Treasure island: a foodie guide to Malta
by Elaine Stocks
With a rich history, fabulous food and vibrant captial, Elaine Stocks finds Malta has more to offer than many islands in the sun...
Scores of big fat pumpkins are piled on the walls of an olive grove, ripening in the sun. It’s a glorious sight and, standing amid trees heavy with olives and pomegranates, I feel a burst of happiness.
I’m on the south coast of Malta exploring the pretty village of Marsaxlokk. The harbour is full of luzzus, the traditional blue and yellow fishing boats, and the quayside is packed with cafes and fish restaurants. There’s a Sunday fish market where you can also buy olives, preserves and nougat. Just 17 miles long and eight miles wide, everything in Malta is easy to reach. I’m based at the Corinthia Palace Hotel, in the middle of the island, and a 20-minute drive from the capital, Valletta.
This is my first visit to Malta and the abundance of fresh food is a delight, but not so surprising given its location, just 56 miles south of Sicily. What does surprise me is the astonishing history and culture, which stretches back 7,000 years. Due to its strategic position, in the centre of the Mediterranean, the island has been conquered and colonised by the Phoenicians, Romans, Normans, Sicilians, French and, most recently, the British. There are prehistoric temples and fortress cities, grand churches and palaces stuffed with art, and a cuisine with strong Sicilian and Moorish influences. Just three hours from London, compact and walkable Valletta is the sunniest city in Europe, with more than enough to keep you busy and well-fed for a long weekend.
Established by the Knights of St John in the 16th century, the city – an orderly grid of limestone buildings – was heavily bombed during World War II but, since being crowned 2018 European Capital of Culture, it has been spruced up. Boutique hotels have opened in old town houses, notching up the glamour, and architect Renzo Piano has designed the new parliament building, the main City Gate and an open-air theatre.
We start the day at Caffe Cordina in Republic Square, one of the city’s oldest cafes. It’s perfect for people-watching and pastizzi – breakfast pastries, typically filled with ricotta or peas. There are plenty of places to visit, and top of my list is St John’s Co-Cathedral, with its lavish interiors and, excitingly, two masterpieces by Caravaggio. Climbing the cobbled streets to the Upper Barrakka Gardens, we’re rewarded with dazzling views across the Grand Harbour.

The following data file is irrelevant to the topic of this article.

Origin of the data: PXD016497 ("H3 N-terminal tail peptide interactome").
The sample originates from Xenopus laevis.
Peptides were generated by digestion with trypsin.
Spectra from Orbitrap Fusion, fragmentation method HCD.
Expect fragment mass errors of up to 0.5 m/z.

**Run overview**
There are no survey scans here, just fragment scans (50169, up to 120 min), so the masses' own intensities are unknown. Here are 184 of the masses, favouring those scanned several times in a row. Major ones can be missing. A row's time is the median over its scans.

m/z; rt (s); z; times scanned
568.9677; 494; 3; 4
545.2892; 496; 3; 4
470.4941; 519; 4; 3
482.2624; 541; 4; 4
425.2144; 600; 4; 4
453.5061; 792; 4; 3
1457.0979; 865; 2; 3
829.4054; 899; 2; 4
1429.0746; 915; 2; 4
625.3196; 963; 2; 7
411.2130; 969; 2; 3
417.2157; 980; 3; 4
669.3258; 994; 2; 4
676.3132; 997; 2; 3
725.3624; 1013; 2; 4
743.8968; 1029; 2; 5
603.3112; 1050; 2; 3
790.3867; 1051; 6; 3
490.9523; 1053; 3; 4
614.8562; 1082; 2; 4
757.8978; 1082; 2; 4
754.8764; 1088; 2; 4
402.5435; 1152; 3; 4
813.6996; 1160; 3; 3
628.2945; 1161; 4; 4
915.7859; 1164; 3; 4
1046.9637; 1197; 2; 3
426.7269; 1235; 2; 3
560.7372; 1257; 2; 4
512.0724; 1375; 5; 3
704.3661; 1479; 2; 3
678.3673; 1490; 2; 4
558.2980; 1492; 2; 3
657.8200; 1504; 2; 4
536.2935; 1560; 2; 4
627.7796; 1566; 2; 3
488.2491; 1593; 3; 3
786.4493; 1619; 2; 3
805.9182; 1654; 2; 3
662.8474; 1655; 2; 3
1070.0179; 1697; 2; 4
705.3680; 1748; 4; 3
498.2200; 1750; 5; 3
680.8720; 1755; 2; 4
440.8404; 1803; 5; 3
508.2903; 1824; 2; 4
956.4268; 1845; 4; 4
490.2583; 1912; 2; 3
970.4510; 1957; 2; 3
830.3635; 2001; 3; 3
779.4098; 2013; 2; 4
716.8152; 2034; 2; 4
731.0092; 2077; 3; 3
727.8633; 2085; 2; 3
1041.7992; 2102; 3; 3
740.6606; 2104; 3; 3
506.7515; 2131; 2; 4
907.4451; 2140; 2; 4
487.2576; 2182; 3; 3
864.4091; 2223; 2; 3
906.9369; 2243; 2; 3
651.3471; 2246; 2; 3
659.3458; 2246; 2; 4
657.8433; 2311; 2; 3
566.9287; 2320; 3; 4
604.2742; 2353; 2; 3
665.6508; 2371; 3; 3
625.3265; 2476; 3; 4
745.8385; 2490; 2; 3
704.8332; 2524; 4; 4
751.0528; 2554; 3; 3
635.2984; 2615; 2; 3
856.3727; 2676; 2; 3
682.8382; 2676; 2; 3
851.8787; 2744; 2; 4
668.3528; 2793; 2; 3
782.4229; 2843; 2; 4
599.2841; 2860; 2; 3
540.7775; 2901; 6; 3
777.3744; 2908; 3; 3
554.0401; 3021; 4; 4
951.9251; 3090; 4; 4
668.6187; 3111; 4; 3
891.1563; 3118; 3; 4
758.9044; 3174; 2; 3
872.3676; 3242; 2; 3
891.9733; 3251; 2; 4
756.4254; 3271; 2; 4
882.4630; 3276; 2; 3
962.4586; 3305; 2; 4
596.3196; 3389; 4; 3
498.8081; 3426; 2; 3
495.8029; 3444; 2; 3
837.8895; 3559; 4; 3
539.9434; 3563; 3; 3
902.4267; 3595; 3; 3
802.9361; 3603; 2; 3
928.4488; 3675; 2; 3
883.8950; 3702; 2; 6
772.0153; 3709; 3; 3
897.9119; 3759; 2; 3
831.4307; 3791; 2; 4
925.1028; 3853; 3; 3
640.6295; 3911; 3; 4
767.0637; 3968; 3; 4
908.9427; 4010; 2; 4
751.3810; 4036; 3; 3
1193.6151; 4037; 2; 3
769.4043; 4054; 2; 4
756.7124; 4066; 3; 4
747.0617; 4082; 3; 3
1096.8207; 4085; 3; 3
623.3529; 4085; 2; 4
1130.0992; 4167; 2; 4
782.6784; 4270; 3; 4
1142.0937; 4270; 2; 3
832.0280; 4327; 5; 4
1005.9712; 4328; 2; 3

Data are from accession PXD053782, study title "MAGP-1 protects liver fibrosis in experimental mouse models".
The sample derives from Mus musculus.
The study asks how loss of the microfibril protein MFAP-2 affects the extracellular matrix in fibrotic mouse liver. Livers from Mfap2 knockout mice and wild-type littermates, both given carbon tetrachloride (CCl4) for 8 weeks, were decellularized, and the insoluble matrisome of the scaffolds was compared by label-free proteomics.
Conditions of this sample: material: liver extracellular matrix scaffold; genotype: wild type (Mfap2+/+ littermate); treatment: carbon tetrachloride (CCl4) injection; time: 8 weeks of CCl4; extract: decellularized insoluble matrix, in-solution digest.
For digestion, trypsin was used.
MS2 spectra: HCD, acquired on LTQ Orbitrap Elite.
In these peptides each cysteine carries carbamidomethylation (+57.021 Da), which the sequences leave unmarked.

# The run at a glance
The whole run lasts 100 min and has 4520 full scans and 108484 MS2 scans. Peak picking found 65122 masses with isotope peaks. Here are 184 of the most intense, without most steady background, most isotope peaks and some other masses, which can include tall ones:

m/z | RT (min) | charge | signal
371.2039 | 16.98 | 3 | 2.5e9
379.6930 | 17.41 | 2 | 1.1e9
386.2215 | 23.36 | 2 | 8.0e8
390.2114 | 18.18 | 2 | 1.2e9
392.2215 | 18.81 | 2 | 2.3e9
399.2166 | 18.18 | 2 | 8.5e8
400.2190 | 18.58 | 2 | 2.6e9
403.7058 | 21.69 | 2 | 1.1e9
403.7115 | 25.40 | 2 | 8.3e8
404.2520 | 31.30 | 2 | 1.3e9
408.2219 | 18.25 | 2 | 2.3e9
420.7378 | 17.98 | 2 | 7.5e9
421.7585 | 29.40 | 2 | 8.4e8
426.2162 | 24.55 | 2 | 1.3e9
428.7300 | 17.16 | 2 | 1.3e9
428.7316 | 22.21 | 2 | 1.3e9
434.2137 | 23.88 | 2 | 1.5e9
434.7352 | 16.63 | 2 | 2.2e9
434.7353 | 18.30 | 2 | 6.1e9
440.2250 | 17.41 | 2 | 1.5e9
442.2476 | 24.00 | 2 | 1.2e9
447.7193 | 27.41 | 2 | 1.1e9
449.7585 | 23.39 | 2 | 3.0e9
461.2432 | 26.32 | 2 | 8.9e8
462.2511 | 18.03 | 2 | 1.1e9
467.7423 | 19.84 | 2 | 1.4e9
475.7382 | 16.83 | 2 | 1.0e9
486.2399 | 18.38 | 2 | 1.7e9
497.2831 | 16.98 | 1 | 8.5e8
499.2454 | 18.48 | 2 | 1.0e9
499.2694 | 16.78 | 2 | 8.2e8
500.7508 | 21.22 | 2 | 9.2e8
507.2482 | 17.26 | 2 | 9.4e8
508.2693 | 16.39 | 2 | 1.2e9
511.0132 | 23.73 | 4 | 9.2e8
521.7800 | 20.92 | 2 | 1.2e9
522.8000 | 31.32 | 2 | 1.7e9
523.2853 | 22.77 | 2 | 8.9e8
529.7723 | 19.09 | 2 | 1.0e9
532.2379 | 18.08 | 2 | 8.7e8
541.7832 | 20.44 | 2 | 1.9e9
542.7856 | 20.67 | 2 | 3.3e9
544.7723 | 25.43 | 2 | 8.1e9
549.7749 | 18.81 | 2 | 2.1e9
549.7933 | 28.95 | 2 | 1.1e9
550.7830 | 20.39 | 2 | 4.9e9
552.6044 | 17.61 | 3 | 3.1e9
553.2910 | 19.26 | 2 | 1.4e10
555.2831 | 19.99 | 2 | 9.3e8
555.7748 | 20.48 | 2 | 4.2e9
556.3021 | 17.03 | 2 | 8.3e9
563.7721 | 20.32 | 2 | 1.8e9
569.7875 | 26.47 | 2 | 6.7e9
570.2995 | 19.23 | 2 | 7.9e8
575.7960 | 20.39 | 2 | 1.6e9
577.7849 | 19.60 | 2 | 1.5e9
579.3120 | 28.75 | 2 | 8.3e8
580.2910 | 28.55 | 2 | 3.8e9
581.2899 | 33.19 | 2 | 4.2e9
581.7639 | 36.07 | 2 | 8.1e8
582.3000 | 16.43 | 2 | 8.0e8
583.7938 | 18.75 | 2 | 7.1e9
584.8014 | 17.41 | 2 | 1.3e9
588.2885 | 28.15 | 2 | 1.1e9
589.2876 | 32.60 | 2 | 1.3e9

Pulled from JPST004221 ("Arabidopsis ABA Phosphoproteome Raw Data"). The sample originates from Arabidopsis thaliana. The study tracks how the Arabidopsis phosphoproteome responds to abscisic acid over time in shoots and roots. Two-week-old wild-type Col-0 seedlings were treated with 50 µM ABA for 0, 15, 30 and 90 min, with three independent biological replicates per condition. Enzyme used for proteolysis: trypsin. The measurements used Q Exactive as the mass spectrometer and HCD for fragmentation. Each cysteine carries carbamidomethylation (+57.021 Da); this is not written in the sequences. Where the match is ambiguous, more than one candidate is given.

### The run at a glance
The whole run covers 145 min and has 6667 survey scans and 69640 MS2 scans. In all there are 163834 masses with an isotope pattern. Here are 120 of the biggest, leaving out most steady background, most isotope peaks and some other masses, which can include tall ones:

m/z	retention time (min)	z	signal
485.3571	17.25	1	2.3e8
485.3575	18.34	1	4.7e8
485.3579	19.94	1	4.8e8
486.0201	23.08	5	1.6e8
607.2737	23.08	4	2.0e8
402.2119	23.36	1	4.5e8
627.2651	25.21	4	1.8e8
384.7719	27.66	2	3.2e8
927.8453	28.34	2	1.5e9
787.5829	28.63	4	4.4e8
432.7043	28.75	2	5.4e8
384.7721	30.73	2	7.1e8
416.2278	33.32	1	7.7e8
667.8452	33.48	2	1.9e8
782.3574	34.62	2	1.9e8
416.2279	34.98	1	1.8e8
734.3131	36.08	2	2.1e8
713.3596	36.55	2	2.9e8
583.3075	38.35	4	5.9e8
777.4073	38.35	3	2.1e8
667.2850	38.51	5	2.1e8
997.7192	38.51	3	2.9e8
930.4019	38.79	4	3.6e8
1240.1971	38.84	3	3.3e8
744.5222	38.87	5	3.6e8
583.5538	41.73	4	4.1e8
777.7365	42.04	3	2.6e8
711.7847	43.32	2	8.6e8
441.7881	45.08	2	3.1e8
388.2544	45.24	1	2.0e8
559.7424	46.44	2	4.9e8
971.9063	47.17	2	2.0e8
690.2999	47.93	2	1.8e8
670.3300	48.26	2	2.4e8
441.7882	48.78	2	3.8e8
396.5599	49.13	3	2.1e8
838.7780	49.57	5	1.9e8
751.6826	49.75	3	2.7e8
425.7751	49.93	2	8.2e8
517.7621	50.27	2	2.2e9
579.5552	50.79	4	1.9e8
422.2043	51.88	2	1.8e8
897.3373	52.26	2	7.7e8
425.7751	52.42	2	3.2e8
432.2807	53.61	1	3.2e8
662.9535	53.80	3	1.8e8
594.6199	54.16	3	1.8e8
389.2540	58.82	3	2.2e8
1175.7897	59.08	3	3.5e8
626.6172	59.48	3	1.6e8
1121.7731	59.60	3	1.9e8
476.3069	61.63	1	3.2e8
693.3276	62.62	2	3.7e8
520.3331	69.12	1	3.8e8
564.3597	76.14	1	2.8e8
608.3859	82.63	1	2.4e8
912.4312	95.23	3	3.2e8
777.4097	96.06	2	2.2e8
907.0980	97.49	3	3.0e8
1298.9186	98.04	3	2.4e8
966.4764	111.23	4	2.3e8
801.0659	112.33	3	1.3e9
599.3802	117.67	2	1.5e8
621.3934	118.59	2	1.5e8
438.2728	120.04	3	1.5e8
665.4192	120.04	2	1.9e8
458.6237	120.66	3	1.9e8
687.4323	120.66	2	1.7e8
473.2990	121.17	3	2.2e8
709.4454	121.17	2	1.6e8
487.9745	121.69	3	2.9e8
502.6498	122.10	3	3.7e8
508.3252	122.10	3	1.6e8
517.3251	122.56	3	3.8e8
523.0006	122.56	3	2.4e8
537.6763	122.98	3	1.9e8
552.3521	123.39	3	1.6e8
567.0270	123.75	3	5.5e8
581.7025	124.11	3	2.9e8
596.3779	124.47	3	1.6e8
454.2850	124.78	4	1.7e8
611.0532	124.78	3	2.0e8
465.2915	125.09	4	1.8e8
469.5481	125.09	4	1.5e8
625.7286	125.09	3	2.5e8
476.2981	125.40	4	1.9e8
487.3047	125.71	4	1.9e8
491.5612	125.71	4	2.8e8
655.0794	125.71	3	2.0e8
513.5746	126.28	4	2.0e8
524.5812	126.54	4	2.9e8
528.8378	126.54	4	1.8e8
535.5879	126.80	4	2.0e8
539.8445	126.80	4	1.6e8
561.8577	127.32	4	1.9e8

There is a battery of cannons on the city’s ramparts and, arriving just before midday, we hear the noon gun salute. Lunching on the terrace at the nearby Panorama restaurant, we enjoy grilled octopus with a super-smoky houmous and white wine from the Meridiana Estate, one of the best of Malta’s small vineyards. It’s worth exploring the neighbouring island of Gozo, just 25 minutes away by ferry. The highest point on Gozo is the Cittadella of Victoria, with views across churches, villages and farms.
Within its walls is Ta’ Rikardu, a cool spot for lunch. Rikardu, who owns a farm and vineyard, makes his own sheep and goats’ cheeses, as well as ravioli stuffed with cheese and parsley. Even the salt is local, harvested from 350-year-old Qbajjar salt pans on Gozo’s north coast.
We drive past the salt pans, shimmering in the sun, on our way to another wonder – the remains of the prehistoric Ggantija Temples, outside the village of Xaghra and said to be the oldest free-standing structures in the world, predating the Pyramids. Dinner is at Ta’ Philip, in the south, which has a terrace, huge wood-fired oven and lots of local wines.
Lampuki, a popular fish here, is served pan-fried with tomatoes, capers, garlic and white wine, or baked into a pie with vegetables, spices and sultanas. Philip also serves another Maltese classic: stuffat tal-fenek – rabbit slow- cooked with red wine and bay leaves. Back in Malta the next day, we mooch around the medieval walled city of Mdina, admiring the balconied palazzos and eating stracciatella – choc chip ice cream – from Fior di Latte gelateria. This hilltop city, Malta’s original capital, is incredibly atmospheric, and regularly used in films and TV, including Game of Thrones. We stop for drinks at Fontanella, which has excellent chocolate cake.
Food doesn’t come much fresher than the dishes at Diar il-Bniet restaurant and farm shop, in Dingli village, on the west of the island. Produce is from the farm and vineyard, less than a mile away, where there’s also a 700-year-old olive grove. The farm shop sells fruit and veg, olives, honey, preserves and cheeselets – rounds of tangy sheep’s cheese, dried and then preserved in vinegar and black pepper.
Cheeselets and goats’ cheese are part of a lunch platter that includes giant butter beans and bigilla, a punchy broad bean dip. There’s also kunserva, a rich, sweet paste made with sun-dried tomatoes that the Maltese adore – very good spread on crusty bread. Afterwards, we explore the Dingli cliffs, the highest point on Malta, and take a breather at the St Mary Magdalene, a tiny chapel perched on the cliffs overlooking the uninhabited island of Filfla.
There’s a handy kiosk selling drinks and prickly pears, grown in the owner’s garden. Our final dinner is at Bahia in Lija, just outside Valletta. This modern bistro offers inventive takes on classic Maltese dishes. Rabbit belly terrine comes with toasted brioche and a pear and liquorice confit. Locally caught tuna is served sashimi style with vanilla oil and sweet and sour shallots. It’s a special meal and another example of how Malta treasures its traditions, while constantly reinventing itself.
British Airways flies to Malta daily in summer and up to five times a week in winter from London Gatwick. Return flights start from £55 (britishairways.com). Rooms at the Corinthia Palace Hotel & Spa start from £113 per room per night. For more on Malta, visit maltauk.com.